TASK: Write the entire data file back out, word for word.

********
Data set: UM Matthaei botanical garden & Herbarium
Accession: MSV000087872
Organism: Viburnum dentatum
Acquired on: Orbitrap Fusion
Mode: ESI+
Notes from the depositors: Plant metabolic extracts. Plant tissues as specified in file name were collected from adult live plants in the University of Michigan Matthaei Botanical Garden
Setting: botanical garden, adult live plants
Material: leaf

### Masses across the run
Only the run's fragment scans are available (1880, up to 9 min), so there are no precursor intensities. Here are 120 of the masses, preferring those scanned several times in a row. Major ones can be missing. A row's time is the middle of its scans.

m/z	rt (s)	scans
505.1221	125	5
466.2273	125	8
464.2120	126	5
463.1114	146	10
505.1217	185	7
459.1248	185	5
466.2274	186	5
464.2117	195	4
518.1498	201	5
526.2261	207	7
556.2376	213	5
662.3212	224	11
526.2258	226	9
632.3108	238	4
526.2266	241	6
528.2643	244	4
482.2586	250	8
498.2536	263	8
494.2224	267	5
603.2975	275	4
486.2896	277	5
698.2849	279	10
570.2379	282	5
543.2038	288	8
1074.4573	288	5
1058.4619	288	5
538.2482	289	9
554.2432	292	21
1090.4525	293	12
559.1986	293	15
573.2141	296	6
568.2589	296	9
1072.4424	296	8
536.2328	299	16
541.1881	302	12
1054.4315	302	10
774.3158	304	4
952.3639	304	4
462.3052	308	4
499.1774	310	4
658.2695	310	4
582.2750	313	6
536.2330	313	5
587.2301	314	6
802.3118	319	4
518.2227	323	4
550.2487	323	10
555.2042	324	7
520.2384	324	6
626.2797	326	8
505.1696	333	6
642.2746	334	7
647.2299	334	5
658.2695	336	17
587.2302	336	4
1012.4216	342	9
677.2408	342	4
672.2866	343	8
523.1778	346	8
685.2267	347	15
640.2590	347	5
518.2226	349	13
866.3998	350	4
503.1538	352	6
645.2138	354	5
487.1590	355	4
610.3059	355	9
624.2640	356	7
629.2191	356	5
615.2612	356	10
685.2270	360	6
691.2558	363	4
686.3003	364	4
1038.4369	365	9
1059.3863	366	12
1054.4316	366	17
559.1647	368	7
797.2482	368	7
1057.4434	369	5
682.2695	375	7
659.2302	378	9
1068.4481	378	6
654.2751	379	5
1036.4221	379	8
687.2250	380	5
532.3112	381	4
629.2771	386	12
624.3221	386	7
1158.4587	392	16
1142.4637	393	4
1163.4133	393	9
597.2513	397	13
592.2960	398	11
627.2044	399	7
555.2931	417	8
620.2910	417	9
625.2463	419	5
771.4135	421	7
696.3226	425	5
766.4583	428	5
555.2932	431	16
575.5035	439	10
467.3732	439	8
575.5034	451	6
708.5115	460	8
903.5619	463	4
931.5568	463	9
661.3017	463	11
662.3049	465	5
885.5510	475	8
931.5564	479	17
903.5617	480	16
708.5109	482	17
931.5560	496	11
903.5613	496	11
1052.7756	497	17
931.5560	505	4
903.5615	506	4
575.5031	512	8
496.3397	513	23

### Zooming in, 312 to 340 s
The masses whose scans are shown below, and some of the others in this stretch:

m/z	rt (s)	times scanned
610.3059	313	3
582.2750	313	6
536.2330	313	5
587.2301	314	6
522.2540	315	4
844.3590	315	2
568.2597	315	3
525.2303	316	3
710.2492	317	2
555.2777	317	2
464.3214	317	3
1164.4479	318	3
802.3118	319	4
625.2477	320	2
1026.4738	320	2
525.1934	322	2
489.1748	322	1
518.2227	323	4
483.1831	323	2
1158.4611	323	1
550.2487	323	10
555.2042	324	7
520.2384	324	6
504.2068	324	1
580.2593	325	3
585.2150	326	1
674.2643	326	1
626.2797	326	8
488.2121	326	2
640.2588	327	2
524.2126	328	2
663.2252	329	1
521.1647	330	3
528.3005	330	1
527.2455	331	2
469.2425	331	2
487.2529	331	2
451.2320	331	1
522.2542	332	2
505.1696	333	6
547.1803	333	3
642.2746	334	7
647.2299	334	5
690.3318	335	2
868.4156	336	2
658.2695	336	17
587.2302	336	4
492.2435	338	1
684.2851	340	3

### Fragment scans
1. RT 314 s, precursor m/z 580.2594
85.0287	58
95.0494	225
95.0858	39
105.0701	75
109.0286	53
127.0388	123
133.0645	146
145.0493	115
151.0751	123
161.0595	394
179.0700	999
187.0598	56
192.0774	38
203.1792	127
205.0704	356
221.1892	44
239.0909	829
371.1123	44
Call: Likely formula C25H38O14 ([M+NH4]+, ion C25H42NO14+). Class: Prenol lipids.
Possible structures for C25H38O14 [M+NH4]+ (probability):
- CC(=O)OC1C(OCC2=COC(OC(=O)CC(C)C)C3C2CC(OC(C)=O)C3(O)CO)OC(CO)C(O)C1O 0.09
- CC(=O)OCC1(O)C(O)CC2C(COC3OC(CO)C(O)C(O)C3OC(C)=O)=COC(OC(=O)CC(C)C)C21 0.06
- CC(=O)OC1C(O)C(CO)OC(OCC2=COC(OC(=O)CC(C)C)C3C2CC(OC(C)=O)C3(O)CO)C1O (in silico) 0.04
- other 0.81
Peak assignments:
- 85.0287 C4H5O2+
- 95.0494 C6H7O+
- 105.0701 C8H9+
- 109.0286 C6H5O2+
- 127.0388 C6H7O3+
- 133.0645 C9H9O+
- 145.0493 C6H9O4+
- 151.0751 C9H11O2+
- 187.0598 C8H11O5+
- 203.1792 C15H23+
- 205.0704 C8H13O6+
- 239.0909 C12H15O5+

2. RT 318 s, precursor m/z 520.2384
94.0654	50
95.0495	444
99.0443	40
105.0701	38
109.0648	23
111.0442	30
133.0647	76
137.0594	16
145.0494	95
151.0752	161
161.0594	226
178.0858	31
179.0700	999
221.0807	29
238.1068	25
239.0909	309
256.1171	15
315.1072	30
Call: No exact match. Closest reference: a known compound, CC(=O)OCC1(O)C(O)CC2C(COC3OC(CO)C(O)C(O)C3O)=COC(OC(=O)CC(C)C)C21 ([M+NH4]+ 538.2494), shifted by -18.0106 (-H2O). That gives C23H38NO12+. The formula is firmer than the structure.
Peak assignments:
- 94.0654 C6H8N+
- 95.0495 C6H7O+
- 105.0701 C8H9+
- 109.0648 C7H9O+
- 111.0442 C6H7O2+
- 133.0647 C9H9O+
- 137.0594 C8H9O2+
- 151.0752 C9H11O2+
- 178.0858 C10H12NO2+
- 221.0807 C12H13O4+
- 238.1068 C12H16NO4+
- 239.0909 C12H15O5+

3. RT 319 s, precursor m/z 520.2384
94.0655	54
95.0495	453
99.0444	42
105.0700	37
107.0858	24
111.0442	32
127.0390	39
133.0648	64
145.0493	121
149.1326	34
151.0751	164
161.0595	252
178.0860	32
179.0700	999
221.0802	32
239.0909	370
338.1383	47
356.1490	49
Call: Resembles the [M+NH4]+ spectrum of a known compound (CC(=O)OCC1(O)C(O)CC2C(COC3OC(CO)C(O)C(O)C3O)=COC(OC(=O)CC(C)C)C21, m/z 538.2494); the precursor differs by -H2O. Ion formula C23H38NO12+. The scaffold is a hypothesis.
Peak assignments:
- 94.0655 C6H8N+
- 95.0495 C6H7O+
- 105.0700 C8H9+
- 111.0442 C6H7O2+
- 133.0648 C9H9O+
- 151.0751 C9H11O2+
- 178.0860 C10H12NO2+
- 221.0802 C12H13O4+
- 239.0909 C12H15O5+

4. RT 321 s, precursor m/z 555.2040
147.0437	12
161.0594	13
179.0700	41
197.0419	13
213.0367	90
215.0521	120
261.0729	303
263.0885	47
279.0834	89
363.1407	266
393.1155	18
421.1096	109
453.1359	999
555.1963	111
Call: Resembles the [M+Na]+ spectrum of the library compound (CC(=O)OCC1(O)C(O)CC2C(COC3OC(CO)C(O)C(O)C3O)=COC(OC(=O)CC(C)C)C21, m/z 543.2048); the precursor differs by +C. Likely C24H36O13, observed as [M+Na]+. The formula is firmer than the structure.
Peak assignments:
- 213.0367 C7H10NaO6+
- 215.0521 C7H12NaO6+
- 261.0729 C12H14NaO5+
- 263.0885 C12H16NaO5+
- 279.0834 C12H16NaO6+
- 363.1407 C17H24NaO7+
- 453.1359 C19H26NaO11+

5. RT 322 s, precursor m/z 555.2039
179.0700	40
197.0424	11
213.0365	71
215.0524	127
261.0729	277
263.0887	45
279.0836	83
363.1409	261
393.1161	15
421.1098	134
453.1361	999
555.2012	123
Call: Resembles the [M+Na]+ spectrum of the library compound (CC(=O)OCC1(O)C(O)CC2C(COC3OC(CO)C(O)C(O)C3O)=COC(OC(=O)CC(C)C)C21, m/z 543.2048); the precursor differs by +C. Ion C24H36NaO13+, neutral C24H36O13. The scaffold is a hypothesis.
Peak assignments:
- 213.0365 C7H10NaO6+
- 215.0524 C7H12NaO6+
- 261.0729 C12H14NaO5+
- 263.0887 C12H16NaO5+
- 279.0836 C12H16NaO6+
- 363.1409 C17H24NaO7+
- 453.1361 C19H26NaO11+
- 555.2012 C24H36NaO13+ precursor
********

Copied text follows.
Data set: UM Matthaei botanical garden & Herbarium
Accession: MSV000087872
Organism: Viburnum dentatum
Acquired on: Orbitrap Fusion
Mode: ESI+
Notes from the depositors: Plant metabolic extracts. Plant tissues as specified in file name were collected from adult live plants in the University of Michigan Matthaei Botanical Garden
Setting: botanical garden, adult live plants
Material: leaf

### Masses across the run
Only the run's fragment scans are available (1880, up to 9 min), so there are no precursor intensities. Here are 120 of the masses, preferring those scanned several times in a row. Major ones can be missing. A row's time is the middle of its scans.

m/z	rt (s)	scans
505.1221	125	5
466.2273	125	8
464.2120	126	5
463.1114	146	10
505.1217	185	7
459.1248	185	5
466.2274	186	5
464.2117	195	4
518.1498	201	5
526.2261	207	7
556.2376	213	5
662.3212	224	11
526.2258	226	9
632.3108	238	4
526.2266	241	6
528.2643	244	4
482.2586	250	8
498.2536	263	8
494.2224	267	5
603.2975	275	4
486.2896	277	5
698.2849	279	10
570.2379	282	5
543.2038	288	8
1074.4573	288	5
1058.4619	288	5
538.2482	289	9
554.2432	292	21
1090.4525	293	12
559.1986	293	15
573.2141	296	6
568.2589	296	9
1072.4424	296	8
536.2328	299	16
541.1881	302	12
1054.4315	302	10
774.3158	304	4
952.3639	304	4
462.3052	308	4
499.1774	310	4
658.2695	310	4
582.2750	313	6
536.2330	313	5
587.2301	314	6
802.3118	319	4
518.2227	323	4
550.2487	323	10
555.2042	324	7
520.2384	324	6
626.2797	326	8
505.1696	333	6
642.2746	334	7
647.2299	334	5
658.2695	336	17
587.2302	336	4
1012.4216	342	9
677.2408	342	4
672.2866	343	8
523.1778	346	8
685.2267	347	15
640.2590	347	5
518.2226	349	13
866.3998	350	4
503.1538	352	6
645.2138	354	5
487.1590	355	4
610.3059	355	9
624.2640	356	7
629.2191	356	5
615.2612	356	10
685.2270	360	6
691.2558	363	4
686.3003	364	4
1038.4369	365	9
1059.3863	366	12
1054.4316	366	17
559.1647	368	7
797.2482	368	7
1057.4434	369	5
682.2695	375	7
659.2302	378	9
1068.4481	378	6
654.2751	379	5
1036.4221	379	8
687.2250	380	5
532.3112	381	4
629.2771	386	12
624.3221	386	7
1158.4587	392	16
1142.4637	393	4
1163.4133	393	9
597.2513	397	13
592.2960	398	11
627.2044	399	7
555.2931	417	8
620.2910	417	9
625.2463	419	5
771.4135	421	7
696.3226	425	5
766.4583	428	5
555.2932	431	16
575.5035	439	10
467.3732	439	8
575.5034	451	6
708.5115	460	8
903.5619	463	4
931.5568	463	9
661.3017	463	11
662.3049	465	5
885.5510	475	8
931.5564	479	17
903.5617	480	16
708.5109	482	17
931.5560	496	11
903.5613	496	11
1052.7756	497	17
931.5560	505	4
903.5615	506	4
575.5031	512	8
496.3397	513	23

### Zooming in, 312 to 340 s
The masses whose scans are shown below, and some of the others in this stretch:

m/z	rt (s)	times scanned
610.3059	313	3
582.2750	313	6
536.2330	313	5
587.2301	314	6
522.2540	315	4
844.3590	315	2
568.2597	315	3
525.2303	316	3
710.2492	317	2
555.2777	317	2
464.3214	317	3
1164.4479	318	3
802.3118	319	4
625.2477	320	2
1026.4738	320	2
525.1934	322	2
489.1748	322	1
518.2227	323	4
483.1831	323	2
1158.4611	323	1
550.2487	323	10
555.2042	324	7
520.2384	324	6
504.2068	324	1
580.2593	325	3
585.2150	326	1
674.2643	326	1
626.2797	326	8
488.2121	326	2
640.2588	327	2
524.2126	328	2
663.2252	329	1
521.1647	330	3
528.3005	330	1
527.2455	331	2
469.2425	331	2
487.2529	331	2
451.2320	331	1
522.2542	332	2
505.1696	333	6
547.1803	333	3
642.2746	334	7
647.2299	334	5
690.3318	335	2
868.4156	336	2
658.2695	336	17
587.2302	336	4
492.2435	338	1
684.2851	340	3

### Fragment scans
1. RT 314 s, precursor m/z 580.2594
85.0287	58
95.0494	225
95.0858	39
105.0701	75
109.0286	53
127.0388	123
133.0645	146
145.0493	115
151.0751	123
161.0595	394
179.0700	999
187.0598	56
192.0774	38
203.1792	127
205.0704	356
221.1892	44
239.0909	829
371.1123	44
Call: Likely formula C25H38O14 ([M+NH4]+, ion C25H42NO14+). Class: Prenol lipids.
Possible structures for C25H38O14 [M+NH4]+ (probability):
- CC(=O)OC1C(OCC2=COC(OC(=O)CC(C)C)C3C2CC(OC(C)=O)C3(O)CO)OC(CO)C(O)C1O 0.09
- CC(=O)OCC1(O)C(O)CC2C(COC3OC(CO)C(O)C(O)C3OC(C)=O)=COC(OC(=O)CC(C)C)C21 0.06
- CC(=O)OC1C(O)C(CO)OC(OCC2=COC(OC(=O)CC(C)C)C3C2CC(OC(C)=O)C3(O)CO)C1O (in silico) 0.04
- other 0.81
Peak assignments:
- 85.0287 C4H5O2+
- 95.0494 C6H7O+
- 105.0701 C8H9+
- 109.0286 C6H5O2+
- 127.0388 C6H7O3+
- 133.0645 C9H9O+
- 145.0493 C6H9O4+
- 151.0751 C9H11O2+
- 187.0598 C8H11O5+
- 203.1792 C15H23+
- 205.0704 C8H13O6+
- 239.0909 C12H15O5+

2. RT 318 s, precursor m/z 520.2384
94.0654	50
95.0495	444
99.0443	40
105.0701	38
109.0648	23
111.0442	30
133.0647	76
137.0594	16
145.0494	95
151.0752	161
161.0594	226
178.0858	31
179.0700	999
221.0807	29
238.1068	25
239.0909	309
256.1171	15
315.1072	30
Call: No exact match. Closest reference: a known compound, CC(=O)OCC1(O)C(O)CC2C(COC3OC(CO)C(O)C(O)C3O)=COC(OC(=O)CC(C)C)C21 ([M+NH4]+ 538.2494), shifted by -18.0106 (-H2O). That gives C23H38NO12+. The formula is firmer than the structure.
Peak assignments:
- 94.0654 C6H8N+
- 95.0495 C6H7O+
- 105.0701 C8H9+
- 109.0648 C7H9O+
- 111.0442 C6H7O2+
- 133.0647 C9H9O+
- 137.0594 C8H9O2+
- 151.0752 C9H11O2+
- 178.0858 C10H12NO2+
- 221.0807 C12H13O4+
- 238.1068 C12H16NO4+
- 239.0909 C12H15O5+

3. RT 319 s, precursor m/z 520.2384
94.0655	54
95.0495	453
99.0444	42
105.0700	37
107.0858	24
111.0442	32
127.0390	39
133.0648	64
145.0493	121
149.1326	34
151.0751	164
161.0595	252
178.0860	32
179.0700	999
221.0802	32
239.0909	370
338.1383	47
356.1490	49
Call: Resembles the [M+NH4]+ spectrum of a known compound (CC(=O)OCC1(O)C(O)CC2C(COC3OC(CO)C(O)C(O)C3O)=COC(OC(=O)CC(C)C)C21, m/z 538.2494); the precursor differs by -H2O. Ion formula C23H38NO12+. The scaffold is a hypothesis.
Peak assignments:
- 94.0655 C6H8N+
- 95.0495 C6H7O+
- 105.0700 C8H9+
- 111.0442 C6H7O2+
- 133.0648 C9H9O+
- 151.0751 C9H11O2+
- 178.0860 C10H12NO2+
- 221.0802 C12H13O4+
- 239.0909 C12H15O5+

4. RT 321 s, precursor m/z 555.2040
147.0437	12
161.0594	13
179.0700	41
197.0419	13
213.0367	90
215.0521	120
261.0729	303
263.0885	47
279.0834	89
363.1407	266
393.1155	18
421.1096	109
453.1359	999
555.1963	111
Call: Resembles the [M+Na]+ spectrum of the library compound (CC(=O)OCC1(O)C(O)CC2C(COC3OC(CO)C(O)C(O)C3O)=COC(OC(=O)CC(C)C)C21, m/z 543.2048); the precursor differs by +C. Likely C24H36O13, observed as [M+Na]+. The formula is firmer than the structure.
Peak assignments:
- 213.0367 C7H10NaO6+
- 215.0521 C7H12NaO6+
- 261.0729 C12H14NaO5+
- 263.0885 C12H16NaO5+
- 279.0834 C12H16NaO6+
- 363.1407 C17H24NaO7+
- 453.1359 C19H26NaO11+

5. RT 322 s, precursor m/z 555.2039
179.0700	40
197.0424	11
213.0365	71
215.0524	127
261.0729	277
263.0887	45
279.0836	83
363.1409	261
393.1161	15
421.1098	134
453.1361	999
555.2012	123
Call: Resembles the [M+Na]+ spectrum of the library compound (CC(=O)OCC1(O)C(O)CC2C(COC3OC(CO)C(O)C(O)C3O)=COC(OC(=O)CC(C)C)C21, m/z 543.2048); the precursor differs by +C. Ion C24H36NaO13+, neutral C24H36O13. The scaffold is a hypothesis.
Peak assignments:
- 213.0365 C7H10NaO6+
- 215.0524 C7H12NaO6+
- 261.0729 C12H14NaO5+
- 263.0887 C12H16NaO5+
- 279.0836 C12H16NaO6+
- 363.1409 C17H24NaO7+
- 453.1361 C19H26NaO11+
- 555.2012 C24H36NaO13+ precursor